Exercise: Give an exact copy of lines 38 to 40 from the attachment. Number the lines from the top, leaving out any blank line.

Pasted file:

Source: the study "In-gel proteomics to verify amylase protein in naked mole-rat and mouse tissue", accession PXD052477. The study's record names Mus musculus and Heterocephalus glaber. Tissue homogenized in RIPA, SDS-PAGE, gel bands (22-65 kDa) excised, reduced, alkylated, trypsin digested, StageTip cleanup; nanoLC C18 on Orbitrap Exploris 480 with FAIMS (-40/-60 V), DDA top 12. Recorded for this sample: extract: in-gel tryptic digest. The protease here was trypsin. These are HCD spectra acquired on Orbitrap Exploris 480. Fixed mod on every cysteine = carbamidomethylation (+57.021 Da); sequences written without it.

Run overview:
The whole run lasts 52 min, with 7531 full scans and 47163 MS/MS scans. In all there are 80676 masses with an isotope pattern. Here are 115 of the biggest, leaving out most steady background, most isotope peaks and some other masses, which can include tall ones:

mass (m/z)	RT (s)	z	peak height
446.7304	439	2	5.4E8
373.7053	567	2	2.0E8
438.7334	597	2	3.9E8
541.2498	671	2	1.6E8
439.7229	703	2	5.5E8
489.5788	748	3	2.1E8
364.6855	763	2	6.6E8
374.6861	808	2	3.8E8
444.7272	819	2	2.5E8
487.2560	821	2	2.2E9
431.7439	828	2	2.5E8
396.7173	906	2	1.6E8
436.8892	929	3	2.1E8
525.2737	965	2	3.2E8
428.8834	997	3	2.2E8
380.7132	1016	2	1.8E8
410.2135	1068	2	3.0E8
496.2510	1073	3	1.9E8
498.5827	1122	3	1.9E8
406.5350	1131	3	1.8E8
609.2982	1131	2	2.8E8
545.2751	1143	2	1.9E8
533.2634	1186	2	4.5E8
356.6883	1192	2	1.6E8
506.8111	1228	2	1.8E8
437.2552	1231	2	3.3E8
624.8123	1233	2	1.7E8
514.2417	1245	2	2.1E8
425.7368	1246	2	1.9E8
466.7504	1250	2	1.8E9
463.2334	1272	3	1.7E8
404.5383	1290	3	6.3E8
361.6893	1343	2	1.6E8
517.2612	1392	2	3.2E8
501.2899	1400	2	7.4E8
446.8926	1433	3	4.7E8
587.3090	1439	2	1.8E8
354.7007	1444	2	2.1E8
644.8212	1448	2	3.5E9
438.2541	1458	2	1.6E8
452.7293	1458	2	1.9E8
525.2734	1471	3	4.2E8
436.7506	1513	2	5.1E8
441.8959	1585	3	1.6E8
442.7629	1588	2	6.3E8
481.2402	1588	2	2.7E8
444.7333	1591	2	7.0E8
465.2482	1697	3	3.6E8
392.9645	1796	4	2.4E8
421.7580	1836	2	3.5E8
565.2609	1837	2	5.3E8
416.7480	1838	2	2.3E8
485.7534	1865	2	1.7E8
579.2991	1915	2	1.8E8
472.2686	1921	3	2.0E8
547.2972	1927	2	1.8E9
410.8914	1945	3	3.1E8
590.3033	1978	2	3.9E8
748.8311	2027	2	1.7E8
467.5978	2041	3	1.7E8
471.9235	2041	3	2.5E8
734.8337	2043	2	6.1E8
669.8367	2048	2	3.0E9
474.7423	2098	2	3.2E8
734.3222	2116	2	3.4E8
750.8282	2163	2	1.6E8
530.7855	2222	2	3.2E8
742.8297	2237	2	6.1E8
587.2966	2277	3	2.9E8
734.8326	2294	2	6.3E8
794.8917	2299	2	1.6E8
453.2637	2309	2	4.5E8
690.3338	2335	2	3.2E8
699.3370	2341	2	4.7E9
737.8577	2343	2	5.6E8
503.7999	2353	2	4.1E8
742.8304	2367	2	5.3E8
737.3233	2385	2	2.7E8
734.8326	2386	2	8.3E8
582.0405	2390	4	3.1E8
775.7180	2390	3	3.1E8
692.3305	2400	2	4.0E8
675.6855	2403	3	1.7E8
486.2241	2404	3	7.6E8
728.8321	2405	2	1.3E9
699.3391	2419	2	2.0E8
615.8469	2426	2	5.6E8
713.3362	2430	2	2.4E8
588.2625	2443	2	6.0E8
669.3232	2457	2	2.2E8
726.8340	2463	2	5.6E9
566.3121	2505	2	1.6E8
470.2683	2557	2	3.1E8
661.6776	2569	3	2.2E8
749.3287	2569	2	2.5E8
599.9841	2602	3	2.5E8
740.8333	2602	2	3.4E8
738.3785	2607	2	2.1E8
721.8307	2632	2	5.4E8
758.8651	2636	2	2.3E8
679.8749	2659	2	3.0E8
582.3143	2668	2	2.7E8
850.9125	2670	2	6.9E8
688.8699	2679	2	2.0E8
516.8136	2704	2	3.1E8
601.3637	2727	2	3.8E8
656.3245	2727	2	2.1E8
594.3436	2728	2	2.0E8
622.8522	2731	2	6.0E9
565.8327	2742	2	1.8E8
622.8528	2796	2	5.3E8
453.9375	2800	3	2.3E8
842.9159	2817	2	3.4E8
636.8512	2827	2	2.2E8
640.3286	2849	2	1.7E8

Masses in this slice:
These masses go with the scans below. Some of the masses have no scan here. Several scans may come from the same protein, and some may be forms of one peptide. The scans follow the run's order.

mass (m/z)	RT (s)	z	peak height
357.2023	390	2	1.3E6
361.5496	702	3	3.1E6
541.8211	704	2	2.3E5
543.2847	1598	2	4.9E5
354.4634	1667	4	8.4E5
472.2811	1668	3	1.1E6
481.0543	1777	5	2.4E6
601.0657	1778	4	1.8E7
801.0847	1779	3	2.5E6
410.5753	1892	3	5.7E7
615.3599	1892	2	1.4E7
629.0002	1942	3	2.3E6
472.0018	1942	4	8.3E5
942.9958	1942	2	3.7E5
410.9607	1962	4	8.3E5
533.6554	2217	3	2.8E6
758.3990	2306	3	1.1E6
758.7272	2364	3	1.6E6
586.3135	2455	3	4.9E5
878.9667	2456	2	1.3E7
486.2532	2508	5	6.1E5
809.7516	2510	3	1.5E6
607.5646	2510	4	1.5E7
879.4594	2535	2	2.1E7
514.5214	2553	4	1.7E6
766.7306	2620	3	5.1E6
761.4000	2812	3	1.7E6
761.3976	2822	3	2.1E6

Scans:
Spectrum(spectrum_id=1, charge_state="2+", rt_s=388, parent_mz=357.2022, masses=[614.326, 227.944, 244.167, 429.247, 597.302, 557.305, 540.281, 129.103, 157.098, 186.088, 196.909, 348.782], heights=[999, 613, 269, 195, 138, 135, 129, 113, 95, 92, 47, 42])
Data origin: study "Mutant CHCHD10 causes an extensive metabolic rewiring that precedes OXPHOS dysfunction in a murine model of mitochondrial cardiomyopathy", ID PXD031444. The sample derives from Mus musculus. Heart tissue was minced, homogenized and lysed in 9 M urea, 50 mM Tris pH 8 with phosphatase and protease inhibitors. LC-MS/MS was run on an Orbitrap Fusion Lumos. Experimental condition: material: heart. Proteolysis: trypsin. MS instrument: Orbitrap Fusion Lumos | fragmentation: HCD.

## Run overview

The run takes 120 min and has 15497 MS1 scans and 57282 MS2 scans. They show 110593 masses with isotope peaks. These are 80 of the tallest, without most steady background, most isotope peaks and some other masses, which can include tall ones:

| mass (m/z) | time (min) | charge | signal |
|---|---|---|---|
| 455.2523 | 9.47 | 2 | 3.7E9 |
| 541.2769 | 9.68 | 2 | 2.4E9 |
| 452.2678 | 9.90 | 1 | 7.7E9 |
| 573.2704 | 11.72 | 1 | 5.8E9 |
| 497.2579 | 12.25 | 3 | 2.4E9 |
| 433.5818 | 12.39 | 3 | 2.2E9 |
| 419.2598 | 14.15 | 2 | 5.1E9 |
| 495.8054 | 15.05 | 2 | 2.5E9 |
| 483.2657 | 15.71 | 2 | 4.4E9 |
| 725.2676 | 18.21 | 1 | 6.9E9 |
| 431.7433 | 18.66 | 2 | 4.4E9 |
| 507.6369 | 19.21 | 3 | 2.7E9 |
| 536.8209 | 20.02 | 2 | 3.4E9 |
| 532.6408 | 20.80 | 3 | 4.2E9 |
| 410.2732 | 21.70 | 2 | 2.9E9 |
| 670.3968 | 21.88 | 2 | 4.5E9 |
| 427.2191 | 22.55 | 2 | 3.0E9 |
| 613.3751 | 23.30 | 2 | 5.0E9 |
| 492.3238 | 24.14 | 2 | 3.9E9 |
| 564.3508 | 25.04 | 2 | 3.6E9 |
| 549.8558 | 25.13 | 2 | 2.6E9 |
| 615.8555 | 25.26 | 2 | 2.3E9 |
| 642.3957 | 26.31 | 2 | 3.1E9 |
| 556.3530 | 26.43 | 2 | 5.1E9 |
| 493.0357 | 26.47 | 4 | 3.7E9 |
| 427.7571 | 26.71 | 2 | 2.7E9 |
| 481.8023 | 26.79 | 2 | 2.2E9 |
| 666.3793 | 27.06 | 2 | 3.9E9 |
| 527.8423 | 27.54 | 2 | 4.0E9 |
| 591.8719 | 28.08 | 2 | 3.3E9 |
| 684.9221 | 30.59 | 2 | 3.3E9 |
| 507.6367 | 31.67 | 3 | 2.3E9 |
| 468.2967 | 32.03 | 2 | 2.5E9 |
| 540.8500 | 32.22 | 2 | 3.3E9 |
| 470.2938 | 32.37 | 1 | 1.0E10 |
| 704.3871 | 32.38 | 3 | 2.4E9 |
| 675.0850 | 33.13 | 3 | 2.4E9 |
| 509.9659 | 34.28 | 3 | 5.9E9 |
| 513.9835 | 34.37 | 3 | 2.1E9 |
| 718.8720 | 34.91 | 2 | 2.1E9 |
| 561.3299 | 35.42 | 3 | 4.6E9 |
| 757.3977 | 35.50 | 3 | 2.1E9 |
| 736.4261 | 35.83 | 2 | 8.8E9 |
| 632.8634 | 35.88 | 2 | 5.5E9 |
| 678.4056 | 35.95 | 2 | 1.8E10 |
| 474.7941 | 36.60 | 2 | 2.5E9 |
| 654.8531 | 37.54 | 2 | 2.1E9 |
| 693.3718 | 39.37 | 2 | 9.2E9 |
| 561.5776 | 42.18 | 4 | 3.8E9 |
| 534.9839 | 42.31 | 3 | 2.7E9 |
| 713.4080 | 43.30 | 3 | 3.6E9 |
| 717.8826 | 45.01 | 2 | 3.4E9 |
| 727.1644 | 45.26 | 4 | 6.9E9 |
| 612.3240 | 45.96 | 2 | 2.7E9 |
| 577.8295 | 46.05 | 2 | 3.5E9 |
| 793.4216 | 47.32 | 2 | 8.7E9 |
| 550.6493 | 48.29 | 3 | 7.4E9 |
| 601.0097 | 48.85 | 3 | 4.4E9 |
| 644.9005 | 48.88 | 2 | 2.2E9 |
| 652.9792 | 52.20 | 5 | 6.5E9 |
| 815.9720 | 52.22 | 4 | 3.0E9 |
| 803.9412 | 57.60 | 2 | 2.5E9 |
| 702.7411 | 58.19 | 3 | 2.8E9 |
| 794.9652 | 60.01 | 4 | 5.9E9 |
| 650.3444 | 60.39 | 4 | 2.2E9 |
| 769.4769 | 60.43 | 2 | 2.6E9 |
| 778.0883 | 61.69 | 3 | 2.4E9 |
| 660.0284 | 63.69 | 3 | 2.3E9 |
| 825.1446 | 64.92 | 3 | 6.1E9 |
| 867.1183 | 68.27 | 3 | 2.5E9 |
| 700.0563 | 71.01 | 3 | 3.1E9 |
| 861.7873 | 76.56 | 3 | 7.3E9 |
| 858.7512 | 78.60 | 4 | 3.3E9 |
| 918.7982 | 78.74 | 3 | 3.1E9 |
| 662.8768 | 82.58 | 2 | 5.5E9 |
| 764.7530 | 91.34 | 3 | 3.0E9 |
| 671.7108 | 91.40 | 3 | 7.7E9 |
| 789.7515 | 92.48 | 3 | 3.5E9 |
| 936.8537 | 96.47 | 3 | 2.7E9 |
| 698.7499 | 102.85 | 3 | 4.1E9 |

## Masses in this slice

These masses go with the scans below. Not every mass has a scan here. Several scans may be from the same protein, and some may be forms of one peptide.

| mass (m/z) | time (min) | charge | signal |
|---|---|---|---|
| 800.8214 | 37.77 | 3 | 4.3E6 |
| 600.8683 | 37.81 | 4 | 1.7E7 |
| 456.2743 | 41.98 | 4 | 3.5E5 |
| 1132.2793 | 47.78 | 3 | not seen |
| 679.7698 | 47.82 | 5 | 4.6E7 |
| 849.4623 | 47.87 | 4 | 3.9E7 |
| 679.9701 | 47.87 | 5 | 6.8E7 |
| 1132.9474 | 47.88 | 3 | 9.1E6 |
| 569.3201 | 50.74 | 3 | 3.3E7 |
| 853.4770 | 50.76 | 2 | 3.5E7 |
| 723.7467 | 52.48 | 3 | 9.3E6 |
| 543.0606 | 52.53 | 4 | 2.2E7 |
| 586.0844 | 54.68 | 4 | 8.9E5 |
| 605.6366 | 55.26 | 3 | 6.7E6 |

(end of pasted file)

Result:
517.2612	1392	2	3.2E8
501.2899	1400	2	7.4E8
446.8926	1433	3	4.7E8